|10 year government bond yield||3.16%|
|30 year fixed rate mortgage||4.89%|
Stocks are higher this morning after yesterday’s end of month window dressing. Bonds and MBS are down again.
The ADP report showed the US economy added 227,000 jobs in October, which is well ahead of the Street estimate for Friday’s BLS report. There was a big (typically seasonal) increase in transportation and retail, although professional / business services was strong as well. Mark Zandi, chief economist of Moody’s Analytics, said, “The job market bounced back strongly last month despite being hit by back-to-back hurricanes. Testimonial to the robust employment picture is the broad-based gains in jobs across industries. The only blemish is the struggles small businesses are having filling open job positions.” Large and medium sized employers (50 employees +) accounted for the lion’s share of new jobs.
With added employees comes added employee cost. The Employment Cost Index rose 0.8% QOQ and 2.8% YOY. The wage component of employment costs rose 2.9% while the benefit portion rose 2.4%. The drop in healthcare costs is helping wages as higher healthcare costs of consumed a lot of employee raises. Your cost of healthcare ate your cost of living raise.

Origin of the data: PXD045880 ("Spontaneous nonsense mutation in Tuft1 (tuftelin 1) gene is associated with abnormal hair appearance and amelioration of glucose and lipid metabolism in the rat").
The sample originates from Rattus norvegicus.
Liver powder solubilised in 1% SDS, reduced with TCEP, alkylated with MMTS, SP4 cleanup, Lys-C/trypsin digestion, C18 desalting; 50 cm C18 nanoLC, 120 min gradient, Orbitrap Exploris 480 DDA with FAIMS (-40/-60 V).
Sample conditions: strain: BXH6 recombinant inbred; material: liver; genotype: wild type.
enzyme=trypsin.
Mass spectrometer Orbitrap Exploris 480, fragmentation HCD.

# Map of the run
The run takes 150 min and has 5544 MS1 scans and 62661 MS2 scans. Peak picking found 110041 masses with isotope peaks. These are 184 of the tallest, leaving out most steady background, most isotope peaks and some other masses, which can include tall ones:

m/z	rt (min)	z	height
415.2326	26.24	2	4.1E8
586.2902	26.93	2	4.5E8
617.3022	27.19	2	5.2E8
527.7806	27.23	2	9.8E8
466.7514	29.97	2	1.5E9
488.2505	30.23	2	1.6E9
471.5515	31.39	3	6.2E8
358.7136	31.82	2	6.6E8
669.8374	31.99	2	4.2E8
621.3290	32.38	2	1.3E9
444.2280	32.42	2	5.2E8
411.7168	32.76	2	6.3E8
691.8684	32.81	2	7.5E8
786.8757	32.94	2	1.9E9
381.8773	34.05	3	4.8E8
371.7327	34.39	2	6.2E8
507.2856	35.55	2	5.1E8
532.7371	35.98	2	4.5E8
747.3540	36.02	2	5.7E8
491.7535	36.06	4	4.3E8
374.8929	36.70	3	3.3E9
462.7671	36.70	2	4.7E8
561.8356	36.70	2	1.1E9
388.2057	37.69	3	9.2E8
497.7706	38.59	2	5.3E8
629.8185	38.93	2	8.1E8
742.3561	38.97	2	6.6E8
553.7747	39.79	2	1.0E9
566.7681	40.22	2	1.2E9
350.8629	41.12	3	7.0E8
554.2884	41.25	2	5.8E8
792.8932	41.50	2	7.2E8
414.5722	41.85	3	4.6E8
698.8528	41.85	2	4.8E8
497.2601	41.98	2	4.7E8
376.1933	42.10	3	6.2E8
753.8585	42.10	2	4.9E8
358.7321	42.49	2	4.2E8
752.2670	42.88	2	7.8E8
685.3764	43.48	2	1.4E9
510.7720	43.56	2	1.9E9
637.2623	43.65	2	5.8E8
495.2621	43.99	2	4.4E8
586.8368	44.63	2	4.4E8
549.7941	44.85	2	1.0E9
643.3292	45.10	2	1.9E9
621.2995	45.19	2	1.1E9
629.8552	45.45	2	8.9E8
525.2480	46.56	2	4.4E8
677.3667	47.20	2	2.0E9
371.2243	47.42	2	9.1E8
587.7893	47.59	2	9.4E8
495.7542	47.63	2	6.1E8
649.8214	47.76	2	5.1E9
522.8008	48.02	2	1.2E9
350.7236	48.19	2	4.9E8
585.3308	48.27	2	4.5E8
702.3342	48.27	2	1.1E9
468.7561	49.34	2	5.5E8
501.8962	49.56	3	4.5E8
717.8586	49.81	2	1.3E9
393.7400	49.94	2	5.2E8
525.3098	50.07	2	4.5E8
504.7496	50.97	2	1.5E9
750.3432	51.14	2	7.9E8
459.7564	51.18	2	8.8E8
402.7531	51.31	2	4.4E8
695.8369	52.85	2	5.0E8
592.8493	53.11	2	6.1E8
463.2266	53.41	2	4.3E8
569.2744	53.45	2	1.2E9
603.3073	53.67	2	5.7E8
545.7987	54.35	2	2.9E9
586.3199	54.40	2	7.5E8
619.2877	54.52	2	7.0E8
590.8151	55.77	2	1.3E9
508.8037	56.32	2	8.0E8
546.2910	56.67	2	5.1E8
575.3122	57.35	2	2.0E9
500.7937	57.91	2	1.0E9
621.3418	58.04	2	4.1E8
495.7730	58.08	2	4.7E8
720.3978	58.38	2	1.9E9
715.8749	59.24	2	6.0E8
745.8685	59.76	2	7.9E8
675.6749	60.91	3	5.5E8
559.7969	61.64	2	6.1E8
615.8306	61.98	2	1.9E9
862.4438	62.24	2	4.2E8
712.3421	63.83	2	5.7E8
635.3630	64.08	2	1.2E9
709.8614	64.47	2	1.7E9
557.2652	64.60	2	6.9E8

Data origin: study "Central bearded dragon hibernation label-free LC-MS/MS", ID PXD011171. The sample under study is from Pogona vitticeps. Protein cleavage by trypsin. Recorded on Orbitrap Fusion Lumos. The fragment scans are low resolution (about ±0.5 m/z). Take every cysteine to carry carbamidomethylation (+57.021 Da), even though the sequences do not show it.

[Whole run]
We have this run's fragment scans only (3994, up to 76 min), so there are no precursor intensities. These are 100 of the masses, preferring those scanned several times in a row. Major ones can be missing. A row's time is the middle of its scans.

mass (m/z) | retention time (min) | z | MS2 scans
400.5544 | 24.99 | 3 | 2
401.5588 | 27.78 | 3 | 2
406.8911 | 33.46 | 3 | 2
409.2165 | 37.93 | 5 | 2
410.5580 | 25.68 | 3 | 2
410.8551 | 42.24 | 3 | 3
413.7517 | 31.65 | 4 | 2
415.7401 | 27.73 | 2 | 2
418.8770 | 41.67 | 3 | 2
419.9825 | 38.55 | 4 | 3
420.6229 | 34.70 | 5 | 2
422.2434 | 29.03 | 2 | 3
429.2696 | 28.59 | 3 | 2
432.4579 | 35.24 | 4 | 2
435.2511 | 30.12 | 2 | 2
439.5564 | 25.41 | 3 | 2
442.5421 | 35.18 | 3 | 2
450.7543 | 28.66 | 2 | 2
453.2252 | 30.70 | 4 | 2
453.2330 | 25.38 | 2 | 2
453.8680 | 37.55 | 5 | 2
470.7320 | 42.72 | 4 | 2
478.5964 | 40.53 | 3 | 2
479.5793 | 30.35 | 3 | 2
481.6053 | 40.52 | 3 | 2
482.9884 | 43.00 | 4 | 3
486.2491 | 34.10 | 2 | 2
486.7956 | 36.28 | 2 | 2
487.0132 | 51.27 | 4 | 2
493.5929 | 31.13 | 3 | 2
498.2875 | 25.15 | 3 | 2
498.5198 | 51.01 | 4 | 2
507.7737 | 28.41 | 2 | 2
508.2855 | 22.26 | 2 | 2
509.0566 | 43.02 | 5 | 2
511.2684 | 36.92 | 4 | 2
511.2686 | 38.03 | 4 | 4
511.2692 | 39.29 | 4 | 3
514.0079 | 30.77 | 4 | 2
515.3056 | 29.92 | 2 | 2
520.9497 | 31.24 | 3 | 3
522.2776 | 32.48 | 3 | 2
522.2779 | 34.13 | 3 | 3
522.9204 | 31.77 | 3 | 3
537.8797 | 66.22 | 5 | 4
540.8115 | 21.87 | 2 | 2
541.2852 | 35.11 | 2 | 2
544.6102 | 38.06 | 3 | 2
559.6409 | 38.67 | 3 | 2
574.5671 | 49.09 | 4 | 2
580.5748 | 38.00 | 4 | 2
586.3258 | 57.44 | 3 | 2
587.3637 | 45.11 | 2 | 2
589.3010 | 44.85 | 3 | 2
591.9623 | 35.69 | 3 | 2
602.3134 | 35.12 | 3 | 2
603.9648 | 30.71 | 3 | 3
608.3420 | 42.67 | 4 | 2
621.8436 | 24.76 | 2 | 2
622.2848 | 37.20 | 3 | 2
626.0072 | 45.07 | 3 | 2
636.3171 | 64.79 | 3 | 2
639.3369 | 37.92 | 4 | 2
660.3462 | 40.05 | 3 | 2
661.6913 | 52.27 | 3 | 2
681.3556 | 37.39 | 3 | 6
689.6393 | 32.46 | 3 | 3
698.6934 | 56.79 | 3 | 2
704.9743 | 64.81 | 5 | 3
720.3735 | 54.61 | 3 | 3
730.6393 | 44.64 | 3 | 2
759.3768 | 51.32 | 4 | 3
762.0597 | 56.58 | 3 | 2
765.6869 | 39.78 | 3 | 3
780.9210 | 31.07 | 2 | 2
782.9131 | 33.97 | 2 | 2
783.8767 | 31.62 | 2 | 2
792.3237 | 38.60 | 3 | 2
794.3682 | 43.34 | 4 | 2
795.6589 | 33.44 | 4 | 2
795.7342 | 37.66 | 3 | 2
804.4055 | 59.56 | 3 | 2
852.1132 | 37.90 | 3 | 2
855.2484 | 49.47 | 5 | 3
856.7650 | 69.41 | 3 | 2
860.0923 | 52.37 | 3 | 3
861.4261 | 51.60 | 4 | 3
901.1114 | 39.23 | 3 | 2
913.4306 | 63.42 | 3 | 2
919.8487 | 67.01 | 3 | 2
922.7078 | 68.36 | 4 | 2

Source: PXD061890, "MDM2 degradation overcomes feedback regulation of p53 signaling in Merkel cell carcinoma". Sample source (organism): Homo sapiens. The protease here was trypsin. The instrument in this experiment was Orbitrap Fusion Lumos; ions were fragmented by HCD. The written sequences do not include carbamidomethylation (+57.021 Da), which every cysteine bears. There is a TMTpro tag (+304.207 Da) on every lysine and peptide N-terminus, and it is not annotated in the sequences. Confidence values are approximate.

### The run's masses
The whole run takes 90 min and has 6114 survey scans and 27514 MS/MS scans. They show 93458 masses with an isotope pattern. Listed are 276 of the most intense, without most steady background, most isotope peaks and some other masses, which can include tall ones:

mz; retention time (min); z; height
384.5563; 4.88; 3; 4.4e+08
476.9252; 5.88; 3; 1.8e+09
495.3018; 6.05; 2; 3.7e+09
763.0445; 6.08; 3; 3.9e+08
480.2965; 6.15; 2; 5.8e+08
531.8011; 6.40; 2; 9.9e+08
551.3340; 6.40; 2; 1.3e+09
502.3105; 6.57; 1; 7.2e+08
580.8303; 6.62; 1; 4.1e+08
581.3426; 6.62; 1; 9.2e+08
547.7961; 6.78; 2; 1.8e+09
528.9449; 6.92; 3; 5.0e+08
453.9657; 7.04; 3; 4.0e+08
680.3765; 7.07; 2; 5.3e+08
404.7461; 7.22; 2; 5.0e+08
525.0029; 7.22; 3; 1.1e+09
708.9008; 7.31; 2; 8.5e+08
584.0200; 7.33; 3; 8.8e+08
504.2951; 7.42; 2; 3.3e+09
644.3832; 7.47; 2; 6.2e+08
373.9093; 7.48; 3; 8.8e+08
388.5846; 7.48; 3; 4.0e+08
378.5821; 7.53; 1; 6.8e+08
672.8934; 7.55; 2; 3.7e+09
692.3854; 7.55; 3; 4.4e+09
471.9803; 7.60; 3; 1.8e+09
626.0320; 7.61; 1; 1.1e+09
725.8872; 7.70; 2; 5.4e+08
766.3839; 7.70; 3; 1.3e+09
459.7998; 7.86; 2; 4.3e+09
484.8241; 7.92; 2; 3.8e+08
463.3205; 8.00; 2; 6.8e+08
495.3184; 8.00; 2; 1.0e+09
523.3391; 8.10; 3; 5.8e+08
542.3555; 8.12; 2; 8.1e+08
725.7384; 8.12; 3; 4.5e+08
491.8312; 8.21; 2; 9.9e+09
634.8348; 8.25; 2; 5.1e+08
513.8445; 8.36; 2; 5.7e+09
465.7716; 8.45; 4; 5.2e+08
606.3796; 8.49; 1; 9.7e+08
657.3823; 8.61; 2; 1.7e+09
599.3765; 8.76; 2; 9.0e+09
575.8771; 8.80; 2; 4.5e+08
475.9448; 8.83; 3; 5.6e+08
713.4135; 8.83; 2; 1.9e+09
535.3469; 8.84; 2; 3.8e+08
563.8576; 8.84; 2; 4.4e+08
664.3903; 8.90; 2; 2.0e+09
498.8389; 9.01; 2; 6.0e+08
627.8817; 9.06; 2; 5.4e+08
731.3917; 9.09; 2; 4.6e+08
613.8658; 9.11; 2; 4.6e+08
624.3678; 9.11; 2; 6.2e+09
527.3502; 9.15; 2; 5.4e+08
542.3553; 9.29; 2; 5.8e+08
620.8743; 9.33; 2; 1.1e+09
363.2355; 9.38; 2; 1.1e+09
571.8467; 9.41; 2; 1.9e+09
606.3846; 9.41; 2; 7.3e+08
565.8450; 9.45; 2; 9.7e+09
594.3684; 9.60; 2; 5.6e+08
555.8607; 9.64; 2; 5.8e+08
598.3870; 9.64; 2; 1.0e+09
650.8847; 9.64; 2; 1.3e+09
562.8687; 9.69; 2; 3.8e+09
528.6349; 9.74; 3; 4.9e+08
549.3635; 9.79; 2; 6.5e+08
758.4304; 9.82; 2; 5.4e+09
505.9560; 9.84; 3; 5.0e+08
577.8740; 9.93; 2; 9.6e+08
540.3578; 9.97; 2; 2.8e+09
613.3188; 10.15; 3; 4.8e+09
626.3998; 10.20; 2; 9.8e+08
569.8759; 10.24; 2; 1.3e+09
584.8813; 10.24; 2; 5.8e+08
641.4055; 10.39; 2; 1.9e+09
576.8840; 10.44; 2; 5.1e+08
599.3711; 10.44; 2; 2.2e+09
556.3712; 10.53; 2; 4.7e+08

Mortgage Applications decreased 2.5% last week as purchases fell 2% and refis fell 4%. Rates held steady. “The 30-year fixed-rate mortgage held steady over the week, but total applications decreased overall. Purchase applications inched backward from the previous week, as well as compared to one year ago – the first year-over-year decline in purchase activity since August,” said Joel Kan, AVP of economic and industry forecasts. “Purchase applications may have been adversely impacted by the recent uptick in rates and the significant stock market volatility we have seen the past couple of weeks. Additionally, the ARM share of applications increased to its highest level since 2017, but since this is a compositional measure, it was driven by a greater decrease in applications for fixed-term loans relative to the decrease in ARM applications.”
The Challenger and Gray job cut report rose last month, but it is a third-tier employment data point. It focuses on job cut announcements, which may or may not happen.
The homeownership rate rose 64.4% according to the Census Bureau. This was up 0.1% from the second quarter and 0.4% from a year ago. The homeownership rate has been ticking up, although the big jump in homeownership from 1994 to 2005 was partially driven by aggressive social engineering out of Washington and probably was artificially high.